New Aft Legs for DEME’s Jack-up Innovation
Heavy-lift jack-up vessel Innovation, one of DEME’s DP2 installation vessels, has left Damen Verolme Rotterdam shipyard following a major refit. The Innovation underwent renewal of its aft leg sections and an overhaul of its jacking motors.
The Innovation measures 147.5 metres in length and operates on an electrical rack and pinion jacking system. The vessel supports offshore construction via the installation of foundations and has worked at wind farms across Europe.
Modification of Aft Legs
The most significant aspect of this refit was the modification and re-installation of Innovation’s aft legs, each measuring 89 metres in length. Reinforcement work was carried out on the legs to enable them to cope with an increased rate of jacking operations, driven by the increased efficiency of the installation works.
Once the vessel was drydocked, the two aft legs were removed and two new middle sections were inserted on the quayside, the refurbished leg finally being assembled from three parts. In total, 47 metres of section per leg were replaced.
48 Gearboxes Overhauled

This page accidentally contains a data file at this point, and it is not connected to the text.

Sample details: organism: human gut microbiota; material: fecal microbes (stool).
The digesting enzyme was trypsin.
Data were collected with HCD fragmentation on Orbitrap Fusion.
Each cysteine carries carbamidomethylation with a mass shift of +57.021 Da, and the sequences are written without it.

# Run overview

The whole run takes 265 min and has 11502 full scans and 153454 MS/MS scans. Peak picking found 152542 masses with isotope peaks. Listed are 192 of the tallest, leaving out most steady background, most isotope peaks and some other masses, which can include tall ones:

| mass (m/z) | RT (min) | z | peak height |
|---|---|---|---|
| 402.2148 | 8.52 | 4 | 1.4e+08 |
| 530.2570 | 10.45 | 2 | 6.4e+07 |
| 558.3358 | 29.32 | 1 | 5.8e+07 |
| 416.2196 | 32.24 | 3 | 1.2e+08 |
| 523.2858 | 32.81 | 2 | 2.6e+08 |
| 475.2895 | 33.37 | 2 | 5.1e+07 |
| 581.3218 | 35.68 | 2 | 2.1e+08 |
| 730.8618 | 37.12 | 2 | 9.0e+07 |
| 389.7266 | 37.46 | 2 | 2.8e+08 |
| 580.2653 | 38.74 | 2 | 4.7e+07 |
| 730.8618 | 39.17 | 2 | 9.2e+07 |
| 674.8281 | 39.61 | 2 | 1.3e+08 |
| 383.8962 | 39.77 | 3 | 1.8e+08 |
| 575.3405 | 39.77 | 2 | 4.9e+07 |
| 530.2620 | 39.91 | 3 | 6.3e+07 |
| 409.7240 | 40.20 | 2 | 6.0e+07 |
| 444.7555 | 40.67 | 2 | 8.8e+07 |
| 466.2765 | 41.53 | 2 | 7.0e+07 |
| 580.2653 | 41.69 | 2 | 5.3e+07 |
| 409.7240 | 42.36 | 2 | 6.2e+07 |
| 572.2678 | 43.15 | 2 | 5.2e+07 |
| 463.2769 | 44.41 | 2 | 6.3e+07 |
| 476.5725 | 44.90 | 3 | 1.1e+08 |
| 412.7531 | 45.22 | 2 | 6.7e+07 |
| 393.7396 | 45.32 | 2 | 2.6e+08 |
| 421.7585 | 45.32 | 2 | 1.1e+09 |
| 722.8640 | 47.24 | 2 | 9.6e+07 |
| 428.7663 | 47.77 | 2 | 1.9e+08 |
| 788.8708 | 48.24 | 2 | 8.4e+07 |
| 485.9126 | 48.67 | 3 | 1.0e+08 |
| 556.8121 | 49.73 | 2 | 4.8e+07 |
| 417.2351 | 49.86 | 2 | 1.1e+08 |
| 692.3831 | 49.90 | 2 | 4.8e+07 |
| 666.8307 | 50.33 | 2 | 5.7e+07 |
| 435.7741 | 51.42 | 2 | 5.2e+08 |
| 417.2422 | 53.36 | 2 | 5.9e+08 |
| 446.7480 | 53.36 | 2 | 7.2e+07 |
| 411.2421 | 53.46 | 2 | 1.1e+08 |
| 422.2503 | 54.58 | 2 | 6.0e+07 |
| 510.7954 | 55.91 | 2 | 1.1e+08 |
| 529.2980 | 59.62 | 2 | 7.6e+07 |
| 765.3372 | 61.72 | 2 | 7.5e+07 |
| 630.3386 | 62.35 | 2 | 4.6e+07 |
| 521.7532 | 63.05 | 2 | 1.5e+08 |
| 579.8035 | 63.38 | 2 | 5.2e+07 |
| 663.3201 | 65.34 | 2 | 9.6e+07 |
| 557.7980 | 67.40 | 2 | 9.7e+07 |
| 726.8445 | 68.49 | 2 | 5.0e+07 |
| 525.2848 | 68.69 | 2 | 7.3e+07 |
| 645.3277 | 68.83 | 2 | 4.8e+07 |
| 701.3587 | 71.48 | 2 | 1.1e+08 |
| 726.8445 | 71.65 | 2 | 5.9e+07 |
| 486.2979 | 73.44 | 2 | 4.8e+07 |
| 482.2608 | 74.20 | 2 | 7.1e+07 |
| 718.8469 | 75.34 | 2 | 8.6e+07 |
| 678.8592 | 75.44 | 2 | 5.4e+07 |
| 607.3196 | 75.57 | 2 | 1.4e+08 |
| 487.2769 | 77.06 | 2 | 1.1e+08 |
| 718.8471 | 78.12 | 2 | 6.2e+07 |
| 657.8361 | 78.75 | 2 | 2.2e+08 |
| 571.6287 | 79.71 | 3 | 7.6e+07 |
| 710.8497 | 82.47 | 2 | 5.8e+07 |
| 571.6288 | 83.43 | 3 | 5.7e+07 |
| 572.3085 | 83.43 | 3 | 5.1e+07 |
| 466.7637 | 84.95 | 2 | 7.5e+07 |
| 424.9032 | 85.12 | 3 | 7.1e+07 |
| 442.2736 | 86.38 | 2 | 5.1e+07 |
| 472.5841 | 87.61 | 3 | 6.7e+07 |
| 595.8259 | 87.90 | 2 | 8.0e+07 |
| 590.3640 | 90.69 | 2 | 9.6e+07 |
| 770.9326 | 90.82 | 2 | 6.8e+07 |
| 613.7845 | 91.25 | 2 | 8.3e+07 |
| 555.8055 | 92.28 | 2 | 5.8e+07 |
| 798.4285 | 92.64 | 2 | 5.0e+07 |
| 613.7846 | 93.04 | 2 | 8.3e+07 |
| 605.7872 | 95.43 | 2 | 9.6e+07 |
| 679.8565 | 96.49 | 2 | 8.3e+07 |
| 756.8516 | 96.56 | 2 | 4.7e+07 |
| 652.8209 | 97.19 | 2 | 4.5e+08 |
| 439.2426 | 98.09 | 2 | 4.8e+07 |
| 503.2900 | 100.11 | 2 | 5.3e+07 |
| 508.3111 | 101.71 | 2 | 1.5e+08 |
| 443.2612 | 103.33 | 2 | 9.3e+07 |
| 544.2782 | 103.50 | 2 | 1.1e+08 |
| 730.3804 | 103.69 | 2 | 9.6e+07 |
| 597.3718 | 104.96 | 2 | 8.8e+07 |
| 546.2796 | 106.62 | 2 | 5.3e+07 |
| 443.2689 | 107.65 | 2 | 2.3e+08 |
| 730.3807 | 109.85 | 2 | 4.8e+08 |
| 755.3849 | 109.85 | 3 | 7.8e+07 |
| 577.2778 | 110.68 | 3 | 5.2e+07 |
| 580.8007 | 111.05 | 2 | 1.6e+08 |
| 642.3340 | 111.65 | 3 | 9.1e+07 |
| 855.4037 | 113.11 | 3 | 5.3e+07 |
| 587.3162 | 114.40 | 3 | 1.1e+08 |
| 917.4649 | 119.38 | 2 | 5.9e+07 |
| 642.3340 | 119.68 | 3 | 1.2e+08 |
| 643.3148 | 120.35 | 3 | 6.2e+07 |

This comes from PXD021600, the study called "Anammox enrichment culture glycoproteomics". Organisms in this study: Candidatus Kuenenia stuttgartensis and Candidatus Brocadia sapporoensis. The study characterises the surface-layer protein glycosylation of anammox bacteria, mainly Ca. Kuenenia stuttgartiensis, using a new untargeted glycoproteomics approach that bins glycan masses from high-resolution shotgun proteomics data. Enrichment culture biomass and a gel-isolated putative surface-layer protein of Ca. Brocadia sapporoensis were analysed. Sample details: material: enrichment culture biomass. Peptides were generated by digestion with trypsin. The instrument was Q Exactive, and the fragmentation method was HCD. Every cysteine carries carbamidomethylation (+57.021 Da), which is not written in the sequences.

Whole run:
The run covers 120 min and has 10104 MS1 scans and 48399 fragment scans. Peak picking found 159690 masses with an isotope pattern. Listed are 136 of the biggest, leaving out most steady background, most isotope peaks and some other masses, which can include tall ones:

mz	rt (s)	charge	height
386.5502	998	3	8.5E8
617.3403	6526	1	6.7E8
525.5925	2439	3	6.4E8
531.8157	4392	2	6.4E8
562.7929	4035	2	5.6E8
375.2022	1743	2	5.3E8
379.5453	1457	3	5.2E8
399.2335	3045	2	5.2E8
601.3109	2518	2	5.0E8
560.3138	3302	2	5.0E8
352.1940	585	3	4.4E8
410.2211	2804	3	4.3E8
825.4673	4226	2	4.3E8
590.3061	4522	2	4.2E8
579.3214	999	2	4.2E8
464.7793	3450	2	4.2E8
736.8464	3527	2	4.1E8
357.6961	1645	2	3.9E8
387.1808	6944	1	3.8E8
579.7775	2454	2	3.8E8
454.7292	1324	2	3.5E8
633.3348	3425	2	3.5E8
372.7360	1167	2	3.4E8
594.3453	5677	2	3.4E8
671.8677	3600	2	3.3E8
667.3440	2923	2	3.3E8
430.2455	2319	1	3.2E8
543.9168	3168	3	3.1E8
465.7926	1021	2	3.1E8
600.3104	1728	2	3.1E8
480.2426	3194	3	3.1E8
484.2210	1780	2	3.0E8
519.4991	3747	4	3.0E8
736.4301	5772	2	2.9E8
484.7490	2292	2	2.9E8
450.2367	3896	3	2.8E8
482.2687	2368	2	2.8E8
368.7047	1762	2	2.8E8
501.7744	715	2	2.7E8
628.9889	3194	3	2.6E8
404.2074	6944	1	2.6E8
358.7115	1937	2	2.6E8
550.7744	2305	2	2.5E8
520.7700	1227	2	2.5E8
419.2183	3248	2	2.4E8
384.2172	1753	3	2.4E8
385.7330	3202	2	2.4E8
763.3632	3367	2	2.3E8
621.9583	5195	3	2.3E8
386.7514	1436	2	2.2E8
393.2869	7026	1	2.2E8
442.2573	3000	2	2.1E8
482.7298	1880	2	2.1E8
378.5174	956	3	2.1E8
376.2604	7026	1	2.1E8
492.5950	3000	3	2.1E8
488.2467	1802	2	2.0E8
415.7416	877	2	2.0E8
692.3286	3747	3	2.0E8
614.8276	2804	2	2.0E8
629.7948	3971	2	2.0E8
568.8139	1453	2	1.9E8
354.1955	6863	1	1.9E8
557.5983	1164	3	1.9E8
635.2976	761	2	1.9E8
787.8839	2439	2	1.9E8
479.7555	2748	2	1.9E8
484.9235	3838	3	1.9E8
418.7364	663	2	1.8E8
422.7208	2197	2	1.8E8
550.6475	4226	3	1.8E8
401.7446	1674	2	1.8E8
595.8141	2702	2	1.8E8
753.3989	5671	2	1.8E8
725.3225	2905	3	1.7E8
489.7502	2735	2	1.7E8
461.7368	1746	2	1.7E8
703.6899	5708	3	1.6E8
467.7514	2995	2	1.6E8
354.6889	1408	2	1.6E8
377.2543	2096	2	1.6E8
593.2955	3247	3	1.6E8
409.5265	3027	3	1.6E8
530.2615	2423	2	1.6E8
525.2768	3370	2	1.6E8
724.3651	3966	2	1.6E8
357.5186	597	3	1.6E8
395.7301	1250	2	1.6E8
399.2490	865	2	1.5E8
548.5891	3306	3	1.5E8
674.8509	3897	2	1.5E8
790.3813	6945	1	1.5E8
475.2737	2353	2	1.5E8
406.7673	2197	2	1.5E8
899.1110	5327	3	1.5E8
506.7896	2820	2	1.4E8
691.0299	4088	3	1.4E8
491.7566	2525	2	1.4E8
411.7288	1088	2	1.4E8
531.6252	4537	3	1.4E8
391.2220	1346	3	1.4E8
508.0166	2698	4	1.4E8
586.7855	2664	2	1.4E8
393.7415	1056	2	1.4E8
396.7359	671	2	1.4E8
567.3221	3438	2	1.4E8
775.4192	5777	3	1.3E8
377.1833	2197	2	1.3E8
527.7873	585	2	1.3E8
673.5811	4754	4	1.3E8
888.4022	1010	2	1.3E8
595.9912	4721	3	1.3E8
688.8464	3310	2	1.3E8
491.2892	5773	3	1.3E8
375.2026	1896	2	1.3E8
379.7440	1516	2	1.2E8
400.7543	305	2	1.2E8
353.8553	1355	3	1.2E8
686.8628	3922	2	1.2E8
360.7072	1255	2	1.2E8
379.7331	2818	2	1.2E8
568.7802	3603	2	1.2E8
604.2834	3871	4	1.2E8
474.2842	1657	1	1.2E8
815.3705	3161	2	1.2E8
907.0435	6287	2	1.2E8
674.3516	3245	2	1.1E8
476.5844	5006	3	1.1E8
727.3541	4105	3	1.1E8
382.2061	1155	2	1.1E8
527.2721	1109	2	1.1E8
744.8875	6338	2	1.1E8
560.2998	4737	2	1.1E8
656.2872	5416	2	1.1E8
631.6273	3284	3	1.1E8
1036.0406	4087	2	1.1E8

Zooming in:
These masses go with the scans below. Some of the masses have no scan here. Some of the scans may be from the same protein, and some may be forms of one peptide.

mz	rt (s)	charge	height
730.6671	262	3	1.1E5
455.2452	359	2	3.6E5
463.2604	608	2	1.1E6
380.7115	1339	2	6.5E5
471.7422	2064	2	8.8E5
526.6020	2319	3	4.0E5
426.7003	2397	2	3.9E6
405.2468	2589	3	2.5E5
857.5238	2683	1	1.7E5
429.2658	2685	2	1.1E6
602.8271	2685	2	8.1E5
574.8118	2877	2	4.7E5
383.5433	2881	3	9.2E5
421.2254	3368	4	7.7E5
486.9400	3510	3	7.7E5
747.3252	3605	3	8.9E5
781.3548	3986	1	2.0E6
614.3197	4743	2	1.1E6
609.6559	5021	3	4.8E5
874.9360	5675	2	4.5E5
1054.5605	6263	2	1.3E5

To overhaul the jacking motors, all 48 gearboxes of the aft legs were removed, overhauled in the shipyard’s workshop, and reinstalled on the vessel. Additional general maintenance work completed the refit, which included a box-cooler renewal, maintenance to the spudcan shoes, replacement of one aft thruster, small steel repairs and the installation of a new pile gripper.
Damen Verolme Rotterdam was chosen as the location of this maintenance work thanks to the shipyard’s capacity and access to its facilities. Given the height of the Innovation’s leg sections, Verolme shipyard’s mammoth drydock offered the possibility to lift the vessel’s legs with a crane installed inside the drydock while the vessel was sitting on the dock blocks, allowing maintenance to be carried out safely and efficiently.
Following its extensive drydock period, which took several months, the Innovation has set sail to the SeaMade project in the Belgian North Sea to install 58 foundations.